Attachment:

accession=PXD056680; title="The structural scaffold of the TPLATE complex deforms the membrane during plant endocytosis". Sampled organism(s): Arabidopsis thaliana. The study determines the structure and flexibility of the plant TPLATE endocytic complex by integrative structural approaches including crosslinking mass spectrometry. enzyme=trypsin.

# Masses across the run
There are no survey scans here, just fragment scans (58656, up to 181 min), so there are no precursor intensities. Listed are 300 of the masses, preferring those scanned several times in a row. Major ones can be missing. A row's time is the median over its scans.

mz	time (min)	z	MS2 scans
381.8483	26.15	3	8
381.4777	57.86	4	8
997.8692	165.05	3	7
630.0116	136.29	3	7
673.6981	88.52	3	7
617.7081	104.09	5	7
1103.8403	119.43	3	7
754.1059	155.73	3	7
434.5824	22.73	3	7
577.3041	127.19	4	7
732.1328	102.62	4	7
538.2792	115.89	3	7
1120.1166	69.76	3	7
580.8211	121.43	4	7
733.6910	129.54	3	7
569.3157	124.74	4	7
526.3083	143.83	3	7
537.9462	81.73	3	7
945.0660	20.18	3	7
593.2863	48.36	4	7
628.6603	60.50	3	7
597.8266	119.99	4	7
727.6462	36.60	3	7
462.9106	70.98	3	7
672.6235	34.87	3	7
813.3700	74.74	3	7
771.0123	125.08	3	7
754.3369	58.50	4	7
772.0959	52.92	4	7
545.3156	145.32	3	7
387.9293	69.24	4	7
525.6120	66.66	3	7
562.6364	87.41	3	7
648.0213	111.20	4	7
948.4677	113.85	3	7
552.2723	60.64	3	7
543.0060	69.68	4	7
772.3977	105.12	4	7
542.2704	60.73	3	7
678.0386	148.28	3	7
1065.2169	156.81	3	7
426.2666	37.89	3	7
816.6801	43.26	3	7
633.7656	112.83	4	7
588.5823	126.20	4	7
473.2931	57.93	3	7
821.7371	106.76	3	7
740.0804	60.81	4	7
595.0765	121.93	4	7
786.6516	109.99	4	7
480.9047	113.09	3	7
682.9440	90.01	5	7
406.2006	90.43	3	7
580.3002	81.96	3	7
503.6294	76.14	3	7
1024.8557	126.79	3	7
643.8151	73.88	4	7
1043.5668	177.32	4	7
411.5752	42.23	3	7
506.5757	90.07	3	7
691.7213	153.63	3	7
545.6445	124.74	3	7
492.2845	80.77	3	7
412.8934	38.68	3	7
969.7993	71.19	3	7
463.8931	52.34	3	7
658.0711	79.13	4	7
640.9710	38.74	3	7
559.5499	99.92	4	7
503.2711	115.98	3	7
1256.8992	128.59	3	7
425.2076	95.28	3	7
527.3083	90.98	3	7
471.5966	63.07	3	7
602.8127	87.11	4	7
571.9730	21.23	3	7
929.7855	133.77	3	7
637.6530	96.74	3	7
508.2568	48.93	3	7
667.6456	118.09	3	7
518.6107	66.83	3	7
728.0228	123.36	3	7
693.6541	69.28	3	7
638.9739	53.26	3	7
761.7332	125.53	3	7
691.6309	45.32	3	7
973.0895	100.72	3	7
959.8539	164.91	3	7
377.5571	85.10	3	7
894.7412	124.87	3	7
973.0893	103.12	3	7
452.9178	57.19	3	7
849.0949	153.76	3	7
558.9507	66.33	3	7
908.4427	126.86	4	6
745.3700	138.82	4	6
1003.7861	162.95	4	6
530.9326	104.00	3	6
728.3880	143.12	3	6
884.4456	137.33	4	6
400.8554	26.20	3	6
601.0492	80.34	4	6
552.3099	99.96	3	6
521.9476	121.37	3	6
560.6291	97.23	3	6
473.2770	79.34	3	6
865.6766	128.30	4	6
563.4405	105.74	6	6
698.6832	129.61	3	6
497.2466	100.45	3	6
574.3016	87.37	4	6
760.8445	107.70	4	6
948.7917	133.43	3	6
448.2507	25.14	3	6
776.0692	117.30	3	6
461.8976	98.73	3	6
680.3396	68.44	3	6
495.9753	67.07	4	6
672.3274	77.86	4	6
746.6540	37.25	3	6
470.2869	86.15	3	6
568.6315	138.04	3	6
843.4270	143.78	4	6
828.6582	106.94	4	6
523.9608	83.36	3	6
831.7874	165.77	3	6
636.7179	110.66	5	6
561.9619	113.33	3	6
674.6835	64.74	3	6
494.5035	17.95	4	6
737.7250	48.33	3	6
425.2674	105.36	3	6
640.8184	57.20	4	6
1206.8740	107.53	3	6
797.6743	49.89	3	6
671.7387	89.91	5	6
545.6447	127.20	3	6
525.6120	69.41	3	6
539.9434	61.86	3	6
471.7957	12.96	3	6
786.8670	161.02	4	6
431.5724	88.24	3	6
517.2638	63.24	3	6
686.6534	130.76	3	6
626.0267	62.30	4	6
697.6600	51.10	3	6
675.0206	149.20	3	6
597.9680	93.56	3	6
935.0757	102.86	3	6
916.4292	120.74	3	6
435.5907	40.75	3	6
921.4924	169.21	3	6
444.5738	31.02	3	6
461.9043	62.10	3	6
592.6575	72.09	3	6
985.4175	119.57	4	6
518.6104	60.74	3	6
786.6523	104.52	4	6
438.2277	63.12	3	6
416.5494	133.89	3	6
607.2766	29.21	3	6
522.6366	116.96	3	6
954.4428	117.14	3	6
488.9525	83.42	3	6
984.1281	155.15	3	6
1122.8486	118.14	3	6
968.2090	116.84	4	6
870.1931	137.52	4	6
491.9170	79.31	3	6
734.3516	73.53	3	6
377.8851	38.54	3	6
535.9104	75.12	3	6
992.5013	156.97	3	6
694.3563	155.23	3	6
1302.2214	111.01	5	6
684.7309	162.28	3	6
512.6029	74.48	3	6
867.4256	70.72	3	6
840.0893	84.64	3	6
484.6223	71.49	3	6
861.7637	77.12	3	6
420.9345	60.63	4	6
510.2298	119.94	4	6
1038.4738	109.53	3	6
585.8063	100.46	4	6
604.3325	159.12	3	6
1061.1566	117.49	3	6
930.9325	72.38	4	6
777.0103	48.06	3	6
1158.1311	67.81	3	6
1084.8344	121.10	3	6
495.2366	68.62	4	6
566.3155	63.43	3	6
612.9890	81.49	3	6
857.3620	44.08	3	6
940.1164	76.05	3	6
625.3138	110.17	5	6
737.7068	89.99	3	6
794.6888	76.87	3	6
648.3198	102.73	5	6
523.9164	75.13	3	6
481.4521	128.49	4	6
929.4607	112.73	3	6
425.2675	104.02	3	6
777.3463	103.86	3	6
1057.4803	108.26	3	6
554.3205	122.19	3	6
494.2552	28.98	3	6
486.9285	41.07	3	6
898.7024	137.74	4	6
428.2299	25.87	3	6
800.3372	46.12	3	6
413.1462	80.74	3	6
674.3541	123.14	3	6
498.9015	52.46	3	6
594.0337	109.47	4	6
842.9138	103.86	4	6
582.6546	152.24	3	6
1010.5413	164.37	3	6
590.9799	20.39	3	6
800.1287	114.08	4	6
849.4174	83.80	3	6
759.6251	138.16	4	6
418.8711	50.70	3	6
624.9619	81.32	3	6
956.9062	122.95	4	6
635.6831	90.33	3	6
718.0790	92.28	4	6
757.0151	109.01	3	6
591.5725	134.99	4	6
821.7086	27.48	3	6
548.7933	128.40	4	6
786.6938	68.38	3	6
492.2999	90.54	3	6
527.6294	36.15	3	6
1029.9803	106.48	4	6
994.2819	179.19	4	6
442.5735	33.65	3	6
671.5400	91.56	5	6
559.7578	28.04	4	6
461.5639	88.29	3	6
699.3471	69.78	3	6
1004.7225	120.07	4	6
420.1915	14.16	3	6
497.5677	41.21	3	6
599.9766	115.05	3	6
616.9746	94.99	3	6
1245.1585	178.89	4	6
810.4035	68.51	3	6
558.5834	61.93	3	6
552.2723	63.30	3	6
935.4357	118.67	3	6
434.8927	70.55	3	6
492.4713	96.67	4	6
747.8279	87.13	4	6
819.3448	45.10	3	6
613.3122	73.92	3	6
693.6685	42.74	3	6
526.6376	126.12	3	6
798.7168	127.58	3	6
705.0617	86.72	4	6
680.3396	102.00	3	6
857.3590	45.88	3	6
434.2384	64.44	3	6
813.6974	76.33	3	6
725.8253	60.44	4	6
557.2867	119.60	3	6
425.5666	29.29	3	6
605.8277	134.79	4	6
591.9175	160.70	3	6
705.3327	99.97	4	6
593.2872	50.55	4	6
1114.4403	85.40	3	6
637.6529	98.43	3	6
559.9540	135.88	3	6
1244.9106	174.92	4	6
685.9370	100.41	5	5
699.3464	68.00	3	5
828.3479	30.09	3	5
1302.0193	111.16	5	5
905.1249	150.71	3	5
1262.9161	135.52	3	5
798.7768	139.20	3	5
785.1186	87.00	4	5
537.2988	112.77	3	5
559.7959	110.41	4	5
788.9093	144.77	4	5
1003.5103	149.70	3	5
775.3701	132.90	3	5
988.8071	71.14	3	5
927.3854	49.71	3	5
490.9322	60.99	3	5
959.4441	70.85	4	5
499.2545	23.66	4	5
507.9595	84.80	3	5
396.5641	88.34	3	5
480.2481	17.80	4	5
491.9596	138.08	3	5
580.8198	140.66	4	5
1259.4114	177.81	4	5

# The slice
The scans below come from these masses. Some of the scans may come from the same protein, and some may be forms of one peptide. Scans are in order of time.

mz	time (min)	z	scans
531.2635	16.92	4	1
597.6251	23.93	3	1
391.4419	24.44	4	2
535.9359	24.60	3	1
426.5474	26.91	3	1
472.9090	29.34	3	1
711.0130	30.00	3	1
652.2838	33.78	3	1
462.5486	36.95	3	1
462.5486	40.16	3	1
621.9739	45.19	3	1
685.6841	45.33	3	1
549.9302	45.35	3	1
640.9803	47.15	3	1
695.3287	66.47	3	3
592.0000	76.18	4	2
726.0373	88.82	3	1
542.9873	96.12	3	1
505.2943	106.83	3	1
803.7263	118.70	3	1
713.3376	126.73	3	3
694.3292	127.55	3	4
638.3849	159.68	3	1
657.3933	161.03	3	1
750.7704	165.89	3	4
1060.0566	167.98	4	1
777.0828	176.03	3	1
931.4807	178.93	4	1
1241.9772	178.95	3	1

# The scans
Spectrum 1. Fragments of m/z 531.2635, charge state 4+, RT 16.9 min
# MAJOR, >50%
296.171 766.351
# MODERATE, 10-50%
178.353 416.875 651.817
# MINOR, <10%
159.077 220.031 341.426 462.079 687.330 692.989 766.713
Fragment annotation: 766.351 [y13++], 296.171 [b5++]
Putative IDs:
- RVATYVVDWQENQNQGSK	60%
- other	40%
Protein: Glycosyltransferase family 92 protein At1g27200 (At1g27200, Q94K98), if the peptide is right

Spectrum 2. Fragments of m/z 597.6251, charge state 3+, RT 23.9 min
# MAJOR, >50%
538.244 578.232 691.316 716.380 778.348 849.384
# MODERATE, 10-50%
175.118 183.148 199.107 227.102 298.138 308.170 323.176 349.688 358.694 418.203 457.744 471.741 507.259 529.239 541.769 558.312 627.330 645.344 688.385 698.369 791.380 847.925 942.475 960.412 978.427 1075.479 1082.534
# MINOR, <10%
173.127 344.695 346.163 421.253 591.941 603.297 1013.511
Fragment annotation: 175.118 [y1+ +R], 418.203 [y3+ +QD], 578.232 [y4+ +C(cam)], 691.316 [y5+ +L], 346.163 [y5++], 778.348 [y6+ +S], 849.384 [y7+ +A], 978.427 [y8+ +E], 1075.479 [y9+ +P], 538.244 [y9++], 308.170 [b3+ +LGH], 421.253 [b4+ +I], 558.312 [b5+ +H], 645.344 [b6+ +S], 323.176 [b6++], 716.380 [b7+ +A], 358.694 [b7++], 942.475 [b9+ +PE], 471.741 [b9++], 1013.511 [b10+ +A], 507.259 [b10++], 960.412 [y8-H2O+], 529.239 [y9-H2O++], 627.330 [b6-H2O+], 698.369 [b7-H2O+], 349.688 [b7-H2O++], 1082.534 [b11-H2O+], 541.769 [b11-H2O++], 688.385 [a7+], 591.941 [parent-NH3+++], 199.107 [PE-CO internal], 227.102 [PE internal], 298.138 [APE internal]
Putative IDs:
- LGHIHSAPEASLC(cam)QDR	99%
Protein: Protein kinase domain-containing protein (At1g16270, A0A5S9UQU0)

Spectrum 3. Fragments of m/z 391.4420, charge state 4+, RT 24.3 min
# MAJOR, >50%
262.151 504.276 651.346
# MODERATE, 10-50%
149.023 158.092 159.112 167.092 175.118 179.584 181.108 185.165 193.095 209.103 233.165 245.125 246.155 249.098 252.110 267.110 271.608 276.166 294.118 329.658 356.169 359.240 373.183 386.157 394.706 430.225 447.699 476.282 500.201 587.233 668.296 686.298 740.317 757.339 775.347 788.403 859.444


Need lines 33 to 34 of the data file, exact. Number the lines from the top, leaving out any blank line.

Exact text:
772.0959	52.92	4	7
545.3156	145.32	3	7